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Market place

Your career - Marketing

Marketing and business development are beginning to catch on in construction. The timing could not be better for anybody wanting to get in on what could be one of the major developments of the next 10 years, says Nick Barrett.

At a Construction Marketer Question Time event in May this year the 80-strong audience was asked for a show of hands on whether they had made an impact on board level decisions in the past year. Almost all hands went up. At the same event a year before there were few hands in the air. So, progress is being made in getting boards to sit up and take notice of what strategic marketing can contribute to the bottom line.

Encouragingly, many of these hands were female, underlining that this is a sector already wide open to suitably qualified women. Many junior marketing roles have traditionally been filled by women, looking after the corporate brochure or website perhaps, but the growth is now in more senior and strategic roles, where an MBA or marketing qualification will be essential to capture the respect of colleagues at board level.

Most marketing jobs have traditionally tended to go to people with years of experience in the industry, technically qualified and able to talk with clients.

While it may be easier to teach the technically qualified marketing skills than to teach marketers what they need to know about construction, it is the marketing skills which will increasingly be at a premium. Today, awareness of the potential of marketing is growing but the skills are in short supply.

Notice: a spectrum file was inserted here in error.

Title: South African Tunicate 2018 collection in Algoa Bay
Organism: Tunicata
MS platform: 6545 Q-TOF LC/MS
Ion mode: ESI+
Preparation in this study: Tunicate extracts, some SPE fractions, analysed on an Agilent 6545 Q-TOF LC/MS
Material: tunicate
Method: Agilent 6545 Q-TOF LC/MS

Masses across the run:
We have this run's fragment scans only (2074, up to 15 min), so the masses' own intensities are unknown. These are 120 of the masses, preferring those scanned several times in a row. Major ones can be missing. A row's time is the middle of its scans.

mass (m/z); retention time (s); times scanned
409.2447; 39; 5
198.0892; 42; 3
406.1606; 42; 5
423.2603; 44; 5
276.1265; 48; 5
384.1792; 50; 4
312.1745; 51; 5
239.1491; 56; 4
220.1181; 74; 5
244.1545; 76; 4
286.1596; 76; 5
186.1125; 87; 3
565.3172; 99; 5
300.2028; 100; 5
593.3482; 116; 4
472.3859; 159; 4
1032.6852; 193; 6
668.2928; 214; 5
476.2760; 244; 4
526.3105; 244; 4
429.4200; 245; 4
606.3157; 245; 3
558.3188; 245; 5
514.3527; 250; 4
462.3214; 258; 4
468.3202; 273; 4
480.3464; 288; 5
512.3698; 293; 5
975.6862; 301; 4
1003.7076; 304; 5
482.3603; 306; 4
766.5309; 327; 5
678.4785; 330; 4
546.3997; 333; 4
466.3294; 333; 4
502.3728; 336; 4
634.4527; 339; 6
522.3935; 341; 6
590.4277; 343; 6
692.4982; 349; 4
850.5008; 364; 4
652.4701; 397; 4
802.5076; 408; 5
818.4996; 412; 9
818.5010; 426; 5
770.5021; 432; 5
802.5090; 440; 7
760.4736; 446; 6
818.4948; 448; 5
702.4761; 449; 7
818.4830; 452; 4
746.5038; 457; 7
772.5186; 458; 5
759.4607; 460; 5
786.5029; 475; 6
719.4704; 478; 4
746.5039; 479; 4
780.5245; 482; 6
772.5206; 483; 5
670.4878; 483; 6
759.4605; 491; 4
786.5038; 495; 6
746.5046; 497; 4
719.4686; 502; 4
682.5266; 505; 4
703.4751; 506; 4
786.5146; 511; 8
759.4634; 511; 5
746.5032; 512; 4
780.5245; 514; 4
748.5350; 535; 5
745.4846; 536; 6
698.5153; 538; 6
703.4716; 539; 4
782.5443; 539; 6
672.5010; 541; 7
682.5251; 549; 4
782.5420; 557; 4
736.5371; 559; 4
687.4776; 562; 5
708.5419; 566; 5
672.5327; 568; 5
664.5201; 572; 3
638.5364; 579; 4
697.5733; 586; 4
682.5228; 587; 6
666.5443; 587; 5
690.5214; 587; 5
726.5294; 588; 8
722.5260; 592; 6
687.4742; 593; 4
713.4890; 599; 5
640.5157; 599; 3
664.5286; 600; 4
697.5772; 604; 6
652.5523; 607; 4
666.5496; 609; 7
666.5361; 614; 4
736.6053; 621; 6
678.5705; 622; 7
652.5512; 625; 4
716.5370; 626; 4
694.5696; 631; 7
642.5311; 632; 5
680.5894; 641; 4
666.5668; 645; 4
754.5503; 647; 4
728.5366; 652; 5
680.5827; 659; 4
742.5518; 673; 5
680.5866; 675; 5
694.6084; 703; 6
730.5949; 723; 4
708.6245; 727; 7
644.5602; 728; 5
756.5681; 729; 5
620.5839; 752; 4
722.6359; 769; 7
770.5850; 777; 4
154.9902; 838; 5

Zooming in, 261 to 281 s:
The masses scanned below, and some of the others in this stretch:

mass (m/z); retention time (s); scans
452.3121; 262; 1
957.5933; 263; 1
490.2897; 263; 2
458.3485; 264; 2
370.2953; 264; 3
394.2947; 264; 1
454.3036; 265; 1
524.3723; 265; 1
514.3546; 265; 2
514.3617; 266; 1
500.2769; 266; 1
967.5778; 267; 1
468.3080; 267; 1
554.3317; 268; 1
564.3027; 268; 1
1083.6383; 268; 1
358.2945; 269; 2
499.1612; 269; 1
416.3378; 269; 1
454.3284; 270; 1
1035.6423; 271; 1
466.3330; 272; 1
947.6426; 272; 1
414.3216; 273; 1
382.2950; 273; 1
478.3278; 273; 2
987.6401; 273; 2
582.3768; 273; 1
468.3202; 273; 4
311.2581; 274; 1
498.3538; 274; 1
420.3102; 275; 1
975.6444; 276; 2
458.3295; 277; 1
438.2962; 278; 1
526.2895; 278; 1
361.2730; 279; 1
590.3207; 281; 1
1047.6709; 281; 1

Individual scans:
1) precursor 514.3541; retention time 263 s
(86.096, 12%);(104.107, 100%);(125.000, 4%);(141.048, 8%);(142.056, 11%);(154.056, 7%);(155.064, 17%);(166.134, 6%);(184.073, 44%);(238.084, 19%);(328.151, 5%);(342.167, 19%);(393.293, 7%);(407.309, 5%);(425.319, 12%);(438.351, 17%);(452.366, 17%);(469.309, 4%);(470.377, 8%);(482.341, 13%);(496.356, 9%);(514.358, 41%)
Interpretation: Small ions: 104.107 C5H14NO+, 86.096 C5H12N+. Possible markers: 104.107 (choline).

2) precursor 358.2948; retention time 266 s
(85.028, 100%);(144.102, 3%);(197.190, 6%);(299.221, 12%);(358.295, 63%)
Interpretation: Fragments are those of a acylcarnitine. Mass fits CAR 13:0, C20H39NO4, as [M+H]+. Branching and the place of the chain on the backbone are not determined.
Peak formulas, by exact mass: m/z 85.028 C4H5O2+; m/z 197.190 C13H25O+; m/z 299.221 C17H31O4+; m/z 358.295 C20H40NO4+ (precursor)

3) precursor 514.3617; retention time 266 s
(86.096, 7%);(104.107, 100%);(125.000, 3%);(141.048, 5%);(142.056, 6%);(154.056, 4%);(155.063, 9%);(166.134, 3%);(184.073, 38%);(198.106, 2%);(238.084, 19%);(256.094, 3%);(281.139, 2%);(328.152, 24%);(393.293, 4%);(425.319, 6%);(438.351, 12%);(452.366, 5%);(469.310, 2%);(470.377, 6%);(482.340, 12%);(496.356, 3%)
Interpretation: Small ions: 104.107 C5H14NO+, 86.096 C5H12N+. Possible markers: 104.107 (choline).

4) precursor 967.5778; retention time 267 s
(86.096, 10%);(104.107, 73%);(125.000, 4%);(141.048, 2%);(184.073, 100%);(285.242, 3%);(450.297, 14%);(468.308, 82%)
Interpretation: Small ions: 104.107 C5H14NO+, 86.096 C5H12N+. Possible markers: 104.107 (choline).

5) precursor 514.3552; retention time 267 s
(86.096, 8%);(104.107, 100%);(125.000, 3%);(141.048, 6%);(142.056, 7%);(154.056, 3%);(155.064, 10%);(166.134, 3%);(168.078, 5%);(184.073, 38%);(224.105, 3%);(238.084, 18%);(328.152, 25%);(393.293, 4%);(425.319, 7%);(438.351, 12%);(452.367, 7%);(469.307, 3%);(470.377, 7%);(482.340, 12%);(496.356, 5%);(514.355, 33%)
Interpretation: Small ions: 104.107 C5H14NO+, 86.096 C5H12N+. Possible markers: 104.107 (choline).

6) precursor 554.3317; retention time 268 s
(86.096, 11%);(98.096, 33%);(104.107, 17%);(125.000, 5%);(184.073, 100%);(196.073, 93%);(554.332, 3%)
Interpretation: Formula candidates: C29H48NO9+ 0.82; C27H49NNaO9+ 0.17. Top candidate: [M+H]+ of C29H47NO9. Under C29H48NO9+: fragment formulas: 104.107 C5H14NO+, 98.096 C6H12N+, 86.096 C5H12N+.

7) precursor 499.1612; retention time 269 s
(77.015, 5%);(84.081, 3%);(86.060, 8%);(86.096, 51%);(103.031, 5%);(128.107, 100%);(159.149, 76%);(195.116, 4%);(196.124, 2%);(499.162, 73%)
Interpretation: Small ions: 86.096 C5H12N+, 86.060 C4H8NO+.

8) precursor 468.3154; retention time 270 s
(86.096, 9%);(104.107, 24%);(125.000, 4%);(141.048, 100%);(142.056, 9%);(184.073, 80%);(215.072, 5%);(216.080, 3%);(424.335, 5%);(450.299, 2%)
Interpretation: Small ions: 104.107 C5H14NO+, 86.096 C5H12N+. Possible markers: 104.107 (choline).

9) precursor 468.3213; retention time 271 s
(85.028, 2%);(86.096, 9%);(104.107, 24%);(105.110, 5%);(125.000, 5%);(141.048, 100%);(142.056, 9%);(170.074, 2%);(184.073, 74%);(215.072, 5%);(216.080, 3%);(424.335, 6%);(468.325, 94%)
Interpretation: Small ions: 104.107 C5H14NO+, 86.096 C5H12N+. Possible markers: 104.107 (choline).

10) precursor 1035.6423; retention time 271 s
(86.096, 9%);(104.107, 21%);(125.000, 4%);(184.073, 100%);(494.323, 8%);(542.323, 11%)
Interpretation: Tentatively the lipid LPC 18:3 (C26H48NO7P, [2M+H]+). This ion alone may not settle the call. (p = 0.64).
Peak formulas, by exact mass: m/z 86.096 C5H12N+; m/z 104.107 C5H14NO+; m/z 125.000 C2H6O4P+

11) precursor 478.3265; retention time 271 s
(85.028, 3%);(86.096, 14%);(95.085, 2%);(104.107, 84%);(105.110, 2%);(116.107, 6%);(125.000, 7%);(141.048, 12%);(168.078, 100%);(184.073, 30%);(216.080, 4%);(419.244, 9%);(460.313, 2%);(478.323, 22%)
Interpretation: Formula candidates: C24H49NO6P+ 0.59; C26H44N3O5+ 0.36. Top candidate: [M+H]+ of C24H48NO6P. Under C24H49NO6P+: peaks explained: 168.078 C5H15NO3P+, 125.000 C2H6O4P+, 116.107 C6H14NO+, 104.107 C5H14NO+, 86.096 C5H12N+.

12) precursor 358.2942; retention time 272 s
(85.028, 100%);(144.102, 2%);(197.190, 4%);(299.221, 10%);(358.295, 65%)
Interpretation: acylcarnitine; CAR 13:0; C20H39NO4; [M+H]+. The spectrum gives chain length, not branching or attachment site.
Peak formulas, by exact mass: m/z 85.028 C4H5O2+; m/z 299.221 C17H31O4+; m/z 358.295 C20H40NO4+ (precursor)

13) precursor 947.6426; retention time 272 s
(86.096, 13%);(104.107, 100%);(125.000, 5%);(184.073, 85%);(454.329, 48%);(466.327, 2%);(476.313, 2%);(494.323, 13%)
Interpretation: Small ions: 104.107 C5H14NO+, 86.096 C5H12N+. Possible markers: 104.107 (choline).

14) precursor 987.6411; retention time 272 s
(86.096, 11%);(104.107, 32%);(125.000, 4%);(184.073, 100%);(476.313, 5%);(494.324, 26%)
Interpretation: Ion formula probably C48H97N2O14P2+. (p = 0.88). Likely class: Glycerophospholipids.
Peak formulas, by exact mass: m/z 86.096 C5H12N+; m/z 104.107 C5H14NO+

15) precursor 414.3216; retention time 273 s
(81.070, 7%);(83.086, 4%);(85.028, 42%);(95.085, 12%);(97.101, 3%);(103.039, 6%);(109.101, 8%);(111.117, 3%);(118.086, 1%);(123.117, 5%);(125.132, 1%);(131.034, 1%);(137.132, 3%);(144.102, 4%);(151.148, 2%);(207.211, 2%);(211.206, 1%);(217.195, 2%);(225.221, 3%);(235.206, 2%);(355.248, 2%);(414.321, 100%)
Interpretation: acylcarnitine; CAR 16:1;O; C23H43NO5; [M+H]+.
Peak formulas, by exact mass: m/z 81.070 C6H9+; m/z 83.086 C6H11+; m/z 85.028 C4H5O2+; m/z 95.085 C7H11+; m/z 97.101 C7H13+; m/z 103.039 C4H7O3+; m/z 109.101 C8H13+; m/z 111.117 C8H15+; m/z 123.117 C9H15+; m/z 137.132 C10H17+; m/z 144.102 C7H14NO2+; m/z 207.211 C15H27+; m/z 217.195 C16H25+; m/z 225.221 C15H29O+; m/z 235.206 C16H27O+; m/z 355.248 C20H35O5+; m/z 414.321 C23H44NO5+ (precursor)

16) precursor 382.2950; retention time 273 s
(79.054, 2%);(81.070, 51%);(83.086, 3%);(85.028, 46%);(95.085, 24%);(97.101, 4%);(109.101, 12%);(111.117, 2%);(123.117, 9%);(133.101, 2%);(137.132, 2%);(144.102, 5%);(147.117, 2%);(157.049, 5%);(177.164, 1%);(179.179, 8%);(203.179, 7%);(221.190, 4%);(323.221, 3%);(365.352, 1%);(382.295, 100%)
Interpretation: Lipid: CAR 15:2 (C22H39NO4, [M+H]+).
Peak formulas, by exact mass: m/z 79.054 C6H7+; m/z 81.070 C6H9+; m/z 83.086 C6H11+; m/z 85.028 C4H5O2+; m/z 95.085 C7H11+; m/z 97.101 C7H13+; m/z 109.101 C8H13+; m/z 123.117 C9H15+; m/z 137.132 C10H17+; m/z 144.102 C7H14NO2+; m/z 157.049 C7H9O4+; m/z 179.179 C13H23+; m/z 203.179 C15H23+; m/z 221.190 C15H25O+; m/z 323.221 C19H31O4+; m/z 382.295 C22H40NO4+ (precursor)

Marketers are making it to the top level. Only recently a former marketer, Steven Ives, was promoted to managing director of Hochtief (UK) from business development manager. Last year Ruth Leach was promoted from marketing manager to head Shell Bitumen.

These are still early days for marketing in construction.

Almost all of the FTSE 250 companies have a marketing director on the main board; only six of the top 100 construction firms do.

Only a few construction companies have seriously tried to capture the benefits which strategic marketing can bring.

Marketing consultant Philip Collard suggests some reasons why: 'Marketing is still often perceived as an intangible, nonmeasurable activity, an overhead and the first budget item to be cut in a downturn. Most senior construction board members come from an operational background, which requires them to be reactive, responsive and decisive. Their focus is on service delivery. They wouldn't dream of starting a project without a plan, but they quite happily run a business without one.'

Collard says this will change.

'When the laggards see what the leaders are achieving, they will have to take up marketing at a strategic level or see their businesses die.'

Many construction marketers are still not formally qualified either academically or by passing Chartered Institute of Marketing examinations. To have the full respect of the board, the advice for those wanting to be in near the start of the trend is to invest in themselves by drawing up their own personal marketing plan - and get qualified.

INFOPLUS Nick Barrett is editor of Construction Marketer, e-mail: nick@ www.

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